TORONTO (Reuters) - The union representing workers at Canada’s Globe and Mail has rejected the newspaper’s latest offer, but union members will still vote on the deal ahead of next week’s strike deadline, union officials said on Friday.
Despite progress on proposed changes to the pension plan, the two sides are still far apart ahead of the contract’s expiration on June 30, said Brad Honywill, president of Local 87-M of the Communications, Energy and Paperworkers Union, which represents 480 editorial, advertising and circulation workers at the national paper.
“They’ve now budged, but it’s still a bad deal,” he said.
Workers voted last week to authorize the union to call a strike if it fails to negotiate a new contract.
The main stumbling blocks have been wages, which the paper wants to freeze for the first two years of the contract, and changing the pension plan from a defined benefit system to a defined employee-contribution plan, Honywill said.
The Globe said in a statement it has adjusted its position and is now offering to allow current employees to stay on a defined benefit system, although with higher contributions.
Also, it is now proposing a five-year contract, instead of its previous proposal for a six-year deal, Honywill said.
He said that despite the bargaining committee’s rejection of the deal, the union will members to vote on the Globe’s offer on Saturday.
“The bargaining committee has rejected it, but the bargaining committee is taking it to the membership so the membership can have a say in it,” he said.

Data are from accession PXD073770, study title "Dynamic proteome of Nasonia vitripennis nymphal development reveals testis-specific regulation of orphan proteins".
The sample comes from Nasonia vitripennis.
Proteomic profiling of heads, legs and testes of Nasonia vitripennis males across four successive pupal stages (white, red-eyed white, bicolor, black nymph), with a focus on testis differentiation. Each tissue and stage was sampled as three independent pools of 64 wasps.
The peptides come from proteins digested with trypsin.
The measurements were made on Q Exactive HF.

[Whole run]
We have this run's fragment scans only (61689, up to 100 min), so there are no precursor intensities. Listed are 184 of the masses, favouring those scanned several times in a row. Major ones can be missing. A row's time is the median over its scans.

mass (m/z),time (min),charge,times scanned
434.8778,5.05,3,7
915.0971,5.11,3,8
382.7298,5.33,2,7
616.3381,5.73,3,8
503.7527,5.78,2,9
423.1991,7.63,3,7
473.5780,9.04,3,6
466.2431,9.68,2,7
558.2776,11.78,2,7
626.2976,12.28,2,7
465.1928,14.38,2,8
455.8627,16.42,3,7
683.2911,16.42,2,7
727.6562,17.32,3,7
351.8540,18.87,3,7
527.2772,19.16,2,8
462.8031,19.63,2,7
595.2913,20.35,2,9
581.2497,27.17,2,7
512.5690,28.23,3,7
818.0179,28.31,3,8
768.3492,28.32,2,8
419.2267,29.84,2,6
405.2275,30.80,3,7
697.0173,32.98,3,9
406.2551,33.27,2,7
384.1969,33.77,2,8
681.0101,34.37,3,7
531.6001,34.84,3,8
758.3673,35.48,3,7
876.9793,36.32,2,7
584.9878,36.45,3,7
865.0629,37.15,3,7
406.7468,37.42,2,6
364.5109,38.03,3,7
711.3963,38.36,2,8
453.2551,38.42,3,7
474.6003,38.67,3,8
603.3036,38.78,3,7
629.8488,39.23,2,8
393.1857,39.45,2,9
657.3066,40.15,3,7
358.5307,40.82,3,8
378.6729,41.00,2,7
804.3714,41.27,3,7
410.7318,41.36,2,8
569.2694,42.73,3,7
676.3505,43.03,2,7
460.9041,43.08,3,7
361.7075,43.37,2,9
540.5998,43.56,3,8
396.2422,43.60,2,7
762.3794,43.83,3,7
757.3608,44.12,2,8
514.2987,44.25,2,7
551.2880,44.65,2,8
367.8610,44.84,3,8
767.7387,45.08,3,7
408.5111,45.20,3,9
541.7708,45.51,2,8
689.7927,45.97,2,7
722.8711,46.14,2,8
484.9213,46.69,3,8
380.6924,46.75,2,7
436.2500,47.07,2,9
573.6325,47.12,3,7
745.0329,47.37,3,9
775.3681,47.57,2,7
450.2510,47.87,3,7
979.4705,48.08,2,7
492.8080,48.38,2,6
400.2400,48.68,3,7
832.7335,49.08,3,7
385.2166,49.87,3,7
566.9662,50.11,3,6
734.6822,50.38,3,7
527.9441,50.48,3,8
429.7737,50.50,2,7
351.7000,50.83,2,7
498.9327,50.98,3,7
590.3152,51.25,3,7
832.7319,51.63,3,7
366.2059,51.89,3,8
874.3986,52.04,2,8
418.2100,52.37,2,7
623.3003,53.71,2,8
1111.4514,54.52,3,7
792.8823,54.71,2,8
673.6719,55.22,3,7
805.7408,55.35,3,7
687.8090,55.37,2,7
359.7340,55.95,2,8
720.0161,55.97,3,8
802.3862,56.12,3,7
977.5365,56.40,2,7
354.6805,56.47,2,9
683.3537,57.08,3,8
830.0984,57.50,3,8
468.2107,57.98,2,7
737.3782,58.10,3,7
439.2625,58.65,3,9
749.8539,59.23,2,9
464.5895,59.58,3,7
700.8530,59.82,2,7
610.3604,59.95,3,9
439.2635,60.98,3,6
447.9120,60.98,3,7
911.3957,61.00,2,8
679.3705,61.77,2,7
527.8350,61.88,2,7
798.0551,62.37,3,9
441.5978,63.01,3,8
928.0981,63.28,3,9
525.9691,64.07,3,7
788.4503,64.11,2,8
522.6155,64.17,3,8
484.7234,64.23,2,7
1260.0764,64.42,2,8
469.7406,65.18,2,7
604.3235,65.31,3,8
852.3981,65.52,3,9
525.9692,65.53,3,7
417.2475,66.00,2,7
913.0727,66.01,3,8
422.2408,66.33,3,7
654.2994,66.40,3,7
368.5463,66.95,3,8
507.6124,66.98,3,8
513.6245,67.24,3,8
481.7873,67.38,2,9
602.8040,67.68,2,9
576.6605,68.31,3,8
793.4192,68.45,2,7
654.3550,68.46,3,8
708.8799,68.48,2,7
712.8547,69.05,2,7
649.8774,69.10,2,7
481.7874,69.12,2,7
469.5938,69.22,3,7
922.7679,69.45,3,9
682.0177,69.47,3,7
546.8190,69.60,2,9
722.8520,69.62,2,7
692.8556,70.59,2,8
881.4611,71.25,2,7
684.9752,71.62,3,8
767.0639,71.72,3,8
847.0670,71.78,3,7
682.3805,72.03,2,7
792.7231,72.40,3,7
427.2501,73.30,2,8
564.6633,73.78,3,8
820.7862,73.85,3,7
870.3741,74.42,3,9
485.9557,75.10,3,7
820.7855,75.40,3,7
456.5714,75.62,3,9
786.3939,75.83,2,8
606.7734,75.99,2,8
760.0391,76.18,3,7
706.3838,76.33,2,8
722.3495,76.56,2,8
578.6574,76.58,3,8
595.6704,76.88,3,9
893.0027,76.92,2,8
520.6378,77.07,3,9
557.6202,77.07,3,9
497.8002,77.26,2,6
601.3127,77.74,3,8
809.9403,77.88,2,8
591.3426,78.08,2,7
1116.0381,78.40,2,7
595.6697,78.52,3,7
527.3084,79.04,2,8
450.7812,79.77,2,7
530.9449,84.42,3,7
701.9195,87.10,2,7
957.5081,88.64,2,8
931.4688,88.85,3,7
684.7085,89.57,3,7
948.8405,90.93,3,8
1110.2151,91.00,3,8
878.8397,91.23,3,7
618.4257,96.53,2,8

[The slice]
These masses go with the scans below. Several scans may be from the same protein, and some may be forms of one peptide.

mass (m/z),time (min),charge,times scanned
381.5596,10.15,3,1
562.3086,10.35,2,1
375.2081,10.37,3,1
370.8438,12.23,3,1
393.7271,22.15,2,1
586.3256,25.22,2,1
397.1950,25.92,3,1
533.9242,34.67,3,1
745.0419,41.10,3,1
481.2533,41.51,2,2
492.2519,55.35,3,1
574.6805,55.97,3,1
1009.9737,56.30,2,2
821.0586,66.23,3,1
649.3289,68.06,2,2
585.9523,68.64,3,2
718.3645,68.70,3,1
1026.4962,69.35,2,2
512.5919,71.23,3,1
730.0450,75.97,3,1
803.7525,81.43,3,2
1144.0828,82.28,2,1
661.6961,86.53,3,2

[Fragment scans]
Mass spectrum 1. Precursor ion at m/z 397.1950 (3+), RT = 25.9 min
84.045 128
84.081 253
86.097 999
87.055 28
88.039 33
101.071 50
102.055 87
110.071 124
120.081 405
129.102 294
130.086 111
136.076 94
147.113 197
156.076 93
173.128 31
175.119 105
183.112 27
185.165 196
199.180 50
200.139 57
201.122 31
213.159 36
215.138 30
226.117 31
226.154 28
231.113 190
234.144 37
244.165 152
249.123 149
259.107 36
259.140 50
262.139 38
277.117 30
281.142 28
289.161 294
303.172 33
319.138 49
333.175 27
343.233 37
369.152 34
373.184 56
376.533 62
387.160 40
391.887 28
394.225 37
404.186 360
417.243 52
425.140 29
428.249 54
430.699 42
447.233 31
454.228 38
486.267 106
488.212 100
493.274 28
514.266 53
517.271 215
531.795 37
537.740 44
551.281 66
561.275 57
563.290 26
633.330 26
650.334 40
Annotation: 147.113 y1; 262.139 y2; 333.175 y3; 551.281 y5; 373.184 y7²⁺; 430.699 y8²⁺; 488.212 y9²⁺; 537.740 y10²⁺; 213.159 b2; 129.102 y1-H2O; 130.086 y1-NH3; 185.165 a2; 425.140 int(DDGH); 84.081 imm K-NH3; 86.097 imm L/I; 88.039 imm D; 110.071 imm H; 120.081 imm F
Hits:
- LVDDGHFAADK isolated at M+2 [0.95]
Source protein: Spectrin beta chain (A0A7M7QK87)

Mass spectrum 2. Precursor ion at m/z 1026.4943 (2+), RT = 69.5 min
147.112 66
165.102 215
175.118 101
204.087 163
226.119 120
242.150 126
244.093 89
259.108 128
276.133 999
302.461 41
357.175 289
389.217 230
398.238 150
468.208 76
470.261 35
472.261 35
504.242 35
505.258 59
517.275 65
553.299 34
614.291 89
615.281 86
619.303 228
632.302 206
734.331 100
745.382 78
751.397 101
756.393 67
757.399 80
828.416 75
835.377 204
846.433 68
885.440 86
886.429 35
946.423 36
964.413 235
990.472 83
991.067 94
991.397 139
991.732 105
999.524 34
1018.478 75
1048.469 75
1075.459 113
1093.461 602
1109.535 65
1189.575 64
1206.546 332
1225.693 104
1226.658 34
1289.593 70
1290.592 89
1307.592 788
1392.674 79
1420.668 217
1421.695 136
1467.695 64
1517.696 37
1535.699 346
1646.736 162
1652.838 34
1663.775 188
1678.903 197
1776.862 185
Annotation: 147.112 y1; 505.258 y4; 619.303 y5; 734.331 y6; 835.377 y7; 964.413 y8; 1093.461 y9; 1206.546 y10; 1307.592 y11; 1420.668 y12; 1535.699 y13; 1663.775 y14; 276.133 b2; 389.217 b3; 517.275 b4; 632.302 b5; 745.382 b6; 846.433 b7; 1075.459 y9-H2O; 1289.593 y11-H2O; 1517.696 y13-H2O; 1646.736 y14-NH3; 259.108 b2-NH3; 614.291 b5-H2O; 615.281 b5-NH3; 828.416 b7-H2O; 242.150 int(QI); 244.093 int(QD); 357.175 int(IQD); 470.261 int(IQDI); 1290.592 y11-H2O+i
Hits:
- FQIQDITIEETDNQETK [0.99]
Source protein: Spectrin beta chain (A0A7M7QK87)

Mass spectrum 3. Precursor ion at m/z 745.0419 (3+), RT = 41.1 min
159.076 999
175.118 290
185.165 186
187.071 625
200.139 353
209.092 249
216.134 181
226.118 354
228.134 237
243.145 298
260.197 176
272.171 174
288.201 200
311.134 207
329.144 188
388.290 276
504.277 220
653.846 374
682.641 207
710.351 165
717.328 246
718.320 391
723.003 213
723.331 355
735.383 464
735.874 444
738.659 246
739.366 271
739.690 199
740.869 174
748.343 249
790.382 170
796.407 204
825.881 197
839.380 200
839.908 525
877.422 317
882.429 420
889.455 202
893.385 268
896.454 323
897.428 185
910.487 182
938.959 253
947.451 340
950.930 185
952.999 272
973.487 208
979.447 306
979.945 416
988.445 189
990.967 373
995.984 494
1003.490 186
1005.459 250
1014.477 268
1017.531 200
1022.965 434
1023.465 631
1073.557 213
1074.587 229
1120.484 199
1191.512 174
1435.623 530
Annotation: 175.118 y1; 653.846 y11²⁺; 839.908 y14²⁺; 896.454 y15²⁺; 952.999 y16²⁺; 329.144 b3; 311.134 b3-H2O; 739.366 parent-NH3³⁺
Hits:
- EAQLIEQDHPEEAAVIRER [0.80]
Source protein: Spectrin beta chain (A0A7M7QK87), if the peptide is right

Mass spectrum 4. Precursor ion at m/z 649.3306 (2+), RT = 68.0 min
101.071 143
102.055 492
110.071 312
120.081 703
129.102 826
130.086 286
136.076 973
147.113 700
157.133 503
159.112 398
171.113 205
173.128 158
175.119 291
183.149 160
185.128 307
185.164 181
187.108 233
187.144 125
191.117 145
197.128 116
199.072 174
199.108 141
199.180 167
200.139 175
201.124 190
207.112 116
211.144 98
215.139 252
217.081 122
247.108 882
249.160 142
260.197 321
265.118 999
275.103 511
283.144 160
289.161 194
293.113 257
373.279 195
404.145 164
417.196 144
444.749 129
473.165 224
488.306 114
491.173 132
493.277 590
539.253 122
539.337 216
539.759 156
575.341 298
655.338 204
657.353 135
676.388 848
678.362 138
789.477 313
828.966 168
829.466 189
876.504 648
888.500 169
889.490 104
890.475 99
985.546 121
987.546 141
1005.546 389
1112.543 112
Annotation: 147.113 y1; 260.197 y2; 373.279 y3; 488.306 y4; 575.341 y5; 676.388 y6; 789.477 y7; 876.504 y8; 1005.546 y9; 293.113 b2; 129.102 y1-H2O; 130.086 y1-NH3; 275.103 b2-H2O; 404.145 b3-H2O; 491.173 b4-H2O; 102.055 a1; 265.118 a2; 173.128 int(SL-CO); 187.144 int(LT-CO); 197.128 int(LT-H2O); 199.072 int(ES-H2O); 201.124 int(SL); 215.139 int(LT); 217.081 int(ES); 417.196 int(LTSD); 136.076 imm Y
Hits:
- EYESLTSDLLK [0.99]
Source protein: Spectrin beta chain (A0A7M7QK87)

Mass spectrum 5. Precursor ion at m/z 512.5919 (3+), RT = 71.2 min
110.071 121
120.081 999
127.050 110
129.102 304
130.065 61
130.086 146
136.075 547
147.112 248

Honywill said a strike is not a foregone conclusion even if the two sides are unable to come to an agreement. Work to rule is also a possibility, he said.
The company, a division of CTVglobemedia, also said it told workers it would implement the terms of its offer on July 1.
“The Globe and Mail has chosen this step of implementing its final position in negotiations because it is resolved to make the necessary changes to the agreements in order for the Globe and Mail to succeed in the future,” the paper said.
It said it expects to continue publishing the paper and updating its websites in the event of a strike or lockout.
CTVglobemedia is owned by the Ontario Teachers’ Pension Plan; Torstar Corp, which publishes the Toronto Star newspaper; BCE Inc, parent of Bell Canada; and the Woodbridge Co, an investment vehicle for Canada’s billionaire Thomson family. Woodbridge is also the biggest shareholder of Thomson Reuters.
Many newspapers and media companies have seen their fortunes turn sour as the economy went into recession and advertisers slashed spending.
To cope with the downturn, media groups have laid off staff and sought salary, benefit and other concessions from their remaining employees.
The Globe has not been immune. In January, it revealed plans to cut about 80 jobs through layoffs and voluntary severance.
Additional reporting by Frank McGurty; editing by Peter Galloway